The Oligarch’s Parade – SFC 1

The Oligarch’s Parade – Short Fiction Challenge Week 1

(To push myself to write faster and release more often, I’ve started a short fiction challenge. Every Monday I’ll release a piece of short fiction – maybe a short story, maybe a poem, maybe something else entirely. The goal isn’t for every piece to be a masterpiece, but to improve my skills and the speed at which I write.)

“Tommy, get out here! It’s starting!” yelled Bill.

Tommy, a short, pudgy boy, shuffled onto the balcony, not looking where he was going, his fat fingers poking at a tiny portable screen. He wore a navy blue suit, a white button up shirt, and a cap topped with a floppy bow.

“Where’s your writer, boy?” said Bill, flicking Tommy’s forehead and yanking away the screen. “You’re supposed to write a report. Good grades, good job, good life. And will you smile? This is a momentous occasion!”

Tommy, unsmiling, stumbled back inside.

“Relax, Bill,” said Sherrie. “You can’t expect him to be as excited as you.”

“That’s because he doesn’t understand the history,” said Bill. “I’m trying to teach him.”

Bill and Sherrie stood side by side on the balcony of their fifty-third floor apartment. Bill was in his mid-forties, with a thin face and a drab gray worker’s outfit. The grease and dirt which filled the dry cracks of his hands were so ever-returning that washing seemed absurd. Sherrie was a few years younger than Bill. She had brown curly hair and wore a simply cut dress which was the same emotionless, government-issued gray color as Bill’s.

From a distance, they watched the people-packed city center square. Glass buildings, hundreds of stories high, gleamed brightly in the sun. To the east and the west stretched vast bodies of water, held back by mighty stone walls.

Adjacent to Bill and Sherrie’s building were several nearly identical apartment complexes, with yellow paint that chipped and peeled, and rows upon rows of balconies. On each balcony stood small groups of people who wore the same gray-colored clothes as Bill and Sherrie.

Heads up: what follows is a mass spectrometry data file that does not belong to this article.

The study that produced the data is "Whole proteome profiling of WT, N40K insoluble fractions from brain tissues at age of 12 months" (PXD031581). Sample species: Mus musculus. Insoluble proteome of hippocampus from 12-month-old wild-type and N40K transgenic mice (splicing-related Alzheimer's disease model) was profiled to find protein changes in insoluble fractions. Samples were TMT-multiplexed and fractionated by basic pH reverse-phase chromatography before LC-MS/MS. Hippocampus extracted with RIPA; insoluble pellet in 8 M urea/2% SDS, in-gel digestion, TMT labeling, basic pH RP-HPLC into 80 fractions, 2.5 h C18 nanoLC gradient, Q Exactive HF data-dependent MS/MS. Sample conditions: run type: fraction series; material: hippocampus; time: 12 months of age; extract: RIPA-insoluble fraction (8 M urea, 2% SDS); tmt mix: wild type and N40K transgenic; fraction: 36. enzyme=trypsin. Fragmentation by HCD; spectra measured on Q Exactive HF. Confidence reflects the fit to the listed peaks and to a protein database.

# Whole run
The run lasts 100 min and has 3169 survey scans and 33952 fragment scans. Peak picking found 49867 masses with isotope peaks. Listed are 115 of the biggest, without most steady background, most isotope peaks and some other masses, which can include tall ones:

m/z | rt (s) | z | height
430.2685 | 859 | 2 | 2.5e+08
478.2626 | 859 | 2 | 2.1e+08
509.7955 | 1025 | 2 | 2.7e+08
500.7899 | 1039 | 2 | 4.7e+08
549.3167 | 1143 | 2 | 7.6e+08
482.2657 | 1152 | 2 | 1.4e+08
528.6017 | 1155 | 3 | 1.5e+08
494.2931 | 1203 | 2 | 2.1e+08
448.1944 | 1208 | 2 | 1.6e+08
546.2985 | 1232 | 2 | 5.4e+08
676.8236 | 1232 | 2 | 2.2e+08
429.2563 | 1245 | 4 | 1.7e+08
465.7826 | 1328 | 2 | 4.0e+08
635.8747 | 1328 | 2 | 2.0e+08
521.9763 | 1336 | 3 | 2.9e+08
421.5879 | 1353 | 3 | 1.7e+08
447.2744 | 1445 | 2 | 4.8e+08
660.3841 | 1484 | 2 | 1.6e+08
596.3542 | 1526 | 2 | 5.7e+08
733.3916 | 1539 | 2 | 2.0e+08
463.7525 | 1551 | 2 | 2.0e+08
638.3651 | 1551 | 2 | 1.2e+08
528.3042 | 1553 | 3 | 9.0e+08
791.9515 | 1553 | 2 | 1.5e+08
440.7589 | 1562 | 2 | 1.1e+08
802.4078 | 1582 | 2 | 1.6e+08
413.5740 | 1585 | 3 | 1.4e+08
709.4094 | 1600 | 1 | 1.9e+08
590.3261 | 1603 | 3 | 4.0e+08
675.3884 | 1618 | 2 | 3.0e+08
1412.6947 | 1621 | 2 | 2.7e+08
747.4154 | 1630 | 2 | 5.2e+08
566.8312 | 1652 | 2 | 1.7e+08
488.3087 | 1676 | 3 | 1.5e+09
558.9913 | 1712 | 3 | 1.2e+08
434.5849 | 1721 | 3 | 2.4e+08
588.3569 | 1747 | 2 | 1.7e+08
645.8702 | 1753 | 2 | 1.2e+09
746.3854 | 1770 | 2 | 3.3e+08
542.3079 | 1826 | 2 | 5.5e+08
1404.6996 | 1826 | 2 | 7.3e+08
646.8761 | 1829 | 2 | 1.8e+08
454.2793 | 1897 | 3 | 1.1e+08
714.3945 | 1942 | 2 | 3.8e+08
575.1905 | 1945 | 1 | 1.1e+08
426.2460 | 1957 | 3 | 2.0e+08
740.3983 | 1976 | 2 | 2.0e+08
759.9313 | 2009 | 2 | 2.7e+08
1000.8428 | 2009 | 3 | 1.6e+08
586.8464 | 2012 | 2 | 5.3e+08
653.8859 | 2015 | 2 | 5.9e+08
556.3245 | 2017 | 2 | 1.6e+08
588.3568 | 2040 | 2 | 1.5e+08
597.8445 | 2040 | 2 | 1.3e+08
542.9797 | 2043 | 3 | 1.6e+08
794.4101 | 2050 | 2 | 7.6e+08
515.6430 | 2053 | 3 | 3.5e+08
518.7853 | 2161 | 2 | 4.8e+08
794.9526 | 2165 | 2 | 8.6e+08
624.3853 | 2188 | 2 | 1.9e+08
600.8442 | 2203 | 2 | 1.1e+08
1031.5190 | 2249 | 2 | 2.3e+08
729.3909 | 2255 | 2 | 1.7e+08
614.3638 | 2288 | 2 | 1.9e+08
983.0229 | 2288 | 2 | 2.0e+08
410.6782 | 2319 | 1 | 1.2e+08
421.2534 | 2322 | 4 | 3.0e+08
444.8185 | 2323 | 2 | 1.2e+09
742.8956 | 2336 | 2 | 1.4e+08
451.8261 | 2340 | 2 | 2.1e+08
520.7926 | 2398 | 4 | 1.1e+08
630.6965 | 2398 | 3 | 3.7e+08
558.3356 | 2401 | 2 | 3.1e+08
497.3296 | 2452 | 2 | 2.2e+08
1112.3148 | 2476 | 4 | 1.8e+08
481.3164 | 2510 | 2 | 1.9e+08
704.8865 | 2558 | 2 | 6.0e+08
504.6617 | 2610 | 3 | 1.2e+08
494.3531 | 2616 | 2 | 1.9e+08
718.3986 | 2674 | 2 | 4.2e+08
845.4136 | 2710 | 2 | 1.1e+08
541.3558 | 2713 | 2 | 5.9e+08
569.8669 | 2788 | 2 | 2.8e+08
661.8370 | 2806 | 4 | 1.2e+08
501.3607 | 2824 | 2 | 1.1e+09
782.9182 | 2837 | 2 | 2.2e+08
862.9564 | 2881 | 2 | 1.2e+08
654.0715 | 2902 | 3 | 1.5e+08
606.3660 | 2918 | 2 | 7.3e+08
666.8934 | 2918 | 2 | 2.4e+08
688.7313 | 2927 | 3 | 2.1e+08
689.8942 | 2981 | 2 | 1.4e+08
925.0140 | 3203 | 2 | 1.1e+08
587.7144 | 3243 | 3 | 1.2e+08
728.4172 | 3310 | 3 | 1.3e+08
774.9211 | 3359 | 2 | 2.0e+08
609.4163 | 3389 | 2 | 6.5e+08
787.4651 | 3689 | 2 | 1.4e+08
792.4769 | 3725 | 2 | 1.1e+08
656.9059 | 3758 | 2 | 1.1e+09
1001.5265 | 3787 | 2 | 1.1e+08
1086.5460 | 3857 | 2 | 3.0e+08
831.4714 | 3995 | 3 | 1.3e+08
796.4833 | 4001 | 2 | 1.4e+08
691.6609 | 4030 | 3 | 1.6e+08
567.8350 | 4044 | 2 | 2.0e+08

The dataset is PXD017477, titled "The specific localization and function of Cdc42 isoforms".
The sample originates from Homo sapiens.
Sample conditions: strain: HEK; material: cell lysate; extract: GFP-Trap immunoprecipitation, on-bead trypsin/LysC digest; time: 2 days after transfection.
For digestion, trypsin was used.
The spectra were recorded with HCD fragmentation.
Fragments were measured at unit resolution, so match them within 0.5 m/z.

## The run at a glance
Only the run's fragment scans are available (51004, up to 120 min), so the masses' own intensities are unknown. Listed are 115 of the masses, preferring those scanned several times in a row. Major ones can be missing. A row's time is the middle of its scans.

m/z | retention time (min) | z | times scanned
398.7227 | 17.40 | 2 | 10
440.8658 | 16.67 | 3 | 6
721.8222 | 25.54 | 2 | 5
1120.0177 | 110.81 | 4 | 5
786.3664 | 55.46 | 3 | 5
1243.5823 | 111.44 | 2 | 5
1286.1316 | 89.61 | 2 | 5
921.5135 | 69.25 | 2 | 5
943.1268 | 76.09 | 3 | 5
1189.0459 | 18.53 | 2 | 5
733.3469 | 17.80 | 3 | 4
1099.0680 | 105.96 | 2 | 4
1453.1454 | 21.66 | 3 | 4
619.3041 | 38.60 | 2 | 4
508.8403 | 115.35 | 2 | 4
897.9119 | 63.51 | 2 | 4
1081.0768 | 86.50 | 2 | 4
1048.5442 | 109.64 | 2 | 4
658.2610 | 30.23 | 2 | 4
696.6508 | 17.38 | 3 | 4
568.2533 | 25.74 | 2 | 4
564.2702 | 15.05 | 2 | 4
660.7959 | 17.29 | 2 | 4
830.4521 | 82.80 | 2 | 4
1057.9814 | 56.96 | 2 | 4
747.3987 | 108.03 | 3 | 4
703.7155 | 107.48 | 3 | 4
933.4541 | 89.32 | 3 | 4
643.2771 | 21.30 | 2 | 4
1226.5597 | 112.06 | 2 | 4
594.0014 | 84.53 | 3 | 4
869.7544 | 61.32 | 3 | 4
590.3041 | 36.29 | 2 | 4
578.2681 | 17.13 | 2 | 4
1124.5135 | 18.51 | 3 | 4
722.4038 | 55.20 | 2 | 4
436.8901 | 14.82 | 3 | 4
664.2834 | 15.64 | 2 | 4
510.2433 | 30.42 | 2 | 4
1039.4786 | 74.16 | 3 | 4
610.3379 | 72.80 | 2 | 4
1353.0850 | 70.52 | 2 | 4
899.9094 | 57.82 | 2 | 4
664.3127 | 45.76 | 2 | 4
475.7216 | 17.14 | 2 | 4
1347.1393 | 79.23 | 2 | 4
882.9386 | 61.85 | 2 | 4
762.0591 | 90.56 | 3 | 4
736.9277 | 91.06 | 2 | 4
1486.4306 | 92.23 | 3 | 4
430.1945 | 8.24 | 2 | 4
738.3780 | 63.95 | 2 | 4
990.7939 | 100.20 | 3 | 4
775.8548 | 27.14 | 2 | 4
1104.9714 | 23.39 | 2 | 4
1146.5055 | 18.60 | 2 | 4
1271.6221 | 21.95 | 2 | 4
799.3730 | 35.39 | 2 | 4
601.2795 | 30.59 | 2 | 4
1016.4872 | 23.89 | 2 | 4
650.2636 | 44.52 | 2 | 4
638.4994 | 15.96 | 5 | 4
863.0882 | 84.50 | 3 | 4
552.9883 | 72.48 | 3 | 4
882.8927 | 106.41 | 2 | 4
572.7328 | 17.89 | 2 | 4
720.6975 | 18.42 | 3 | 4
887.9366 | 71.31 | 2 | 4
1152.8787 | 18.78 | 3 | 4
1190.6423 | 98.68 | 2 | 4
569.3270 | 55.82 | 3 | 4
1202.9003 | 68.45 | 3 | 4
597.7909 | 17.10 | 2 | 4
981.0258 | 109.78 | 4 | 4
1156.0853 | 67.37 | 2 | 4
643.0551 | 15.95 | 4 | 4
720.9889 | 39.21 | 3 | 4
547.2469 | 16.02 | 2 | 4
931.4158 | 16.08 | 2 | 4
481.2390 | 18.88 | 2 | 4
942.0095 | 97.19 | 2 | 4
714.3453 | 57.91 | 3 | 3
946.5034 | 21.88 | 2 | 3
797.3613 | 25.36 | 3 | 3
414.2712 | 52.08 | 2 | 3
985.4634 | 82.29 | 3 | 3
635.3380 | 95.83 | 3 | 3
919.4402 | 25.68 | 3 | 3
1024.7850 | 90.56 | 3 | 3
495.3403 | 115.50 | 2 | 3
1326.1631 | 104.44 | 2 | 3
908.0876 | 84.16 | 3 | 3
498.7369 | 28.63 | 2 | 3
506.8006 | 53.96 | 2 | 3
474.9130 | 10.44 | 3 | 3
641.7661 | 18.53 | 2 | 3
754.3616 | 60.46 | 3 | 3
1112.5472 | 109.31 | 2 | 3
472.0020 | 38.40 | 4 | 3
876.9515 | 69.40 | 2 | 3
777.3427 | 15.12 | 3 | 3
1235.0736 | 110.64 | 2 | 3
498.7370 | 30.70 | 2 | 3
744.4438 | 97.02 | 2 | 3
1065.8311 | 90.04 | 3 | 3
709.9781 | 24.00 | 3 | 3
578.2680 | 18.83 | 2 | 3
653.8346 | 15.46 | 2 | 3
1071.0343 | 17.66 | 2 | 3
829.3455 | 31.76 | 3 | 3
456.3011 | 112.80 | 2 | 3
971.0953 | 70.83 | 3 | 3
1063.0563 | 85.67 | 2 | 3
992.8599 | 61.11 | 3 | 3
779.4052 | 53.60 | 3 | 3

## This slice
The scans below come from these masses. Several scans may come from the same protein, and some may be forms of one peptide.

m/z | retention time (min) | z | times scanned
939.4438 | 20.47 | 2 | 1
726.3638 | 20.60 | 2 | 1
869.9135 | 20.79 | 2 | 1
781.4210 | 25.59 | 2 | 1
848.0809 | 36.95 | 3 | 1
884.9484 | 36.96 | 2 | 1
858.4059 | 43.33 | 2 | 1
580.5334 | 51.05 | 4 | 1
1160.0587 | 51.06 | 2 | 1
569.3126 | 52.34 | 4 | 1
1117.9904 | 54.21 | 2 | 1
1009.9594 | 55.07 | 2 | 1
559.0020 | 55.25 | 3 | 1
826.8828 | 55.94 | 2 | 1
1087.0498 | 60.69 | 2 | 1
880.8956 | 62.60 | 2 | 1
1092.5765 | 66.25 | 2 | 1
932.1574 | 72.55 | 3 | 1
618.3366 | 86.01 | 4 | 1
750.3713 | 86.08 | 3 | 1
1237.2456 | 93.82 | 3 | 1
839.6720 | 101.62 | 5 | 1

The mass of people in the center square moved slowly through the streets, balloons bobbing over their heads. Some cheered at random intervals and still others danced. Tommy shuffled onto the porch, a heavy mechanical keyboard cradled in his arms.

“Set it down there,” said Bill, pointing to a table near the edge of the balcony.

“Let him sit where he wants,” said Sherrie.

“There’s no point if he can’t see!” said Bill.

“I just mean, don’t boss him around!”

“You’re making a sport of it, aren’t you?”

“Of what?”

“Of being a pain in my–“

Bill was interrupted by the muffled blare of far-away trumpets.

“Tommy, look!” said Bill.

Tommy set the writer on the table with a thud and hoisted himself into a chair. The mass of people had stopped moving and were looking east.

“I can’t believe they let people stand there,” said Sherrie, shaking her head. “Seems dangerous.”

“No way,” said Bill, his eyes wide with excitement. “It’s an honor. To watch the great beast soar above you. To be drenched in the fluids of our nation’s history! I tried to get us tickets, but they sold out ten years ago.”

“Great beast?” said Tommy, looking up from the mechanical keyboard as he loaded a sheet of paper.

“Don’t you know anything, boy?” snapped Bill.

“It’s okay, Tommy-bear,” said Sherrie, rubbing Tommy’s back.

“Don’t call him Tommy-bear,” said Bill. “It’s bad enough he wears those bowed hats. We don’t need more reasons for kids to tease him.”

Tommy touched his hat, making a face like a scared hamster.

There was a high pitched wail as the loud speakers in the center square switched on. A man’s voice spoke, though from this distance it was too faint to hear.

Tommy tugged his mother’s sleeve. She bent down, and Tommy cupped his hand to her ear, whispering.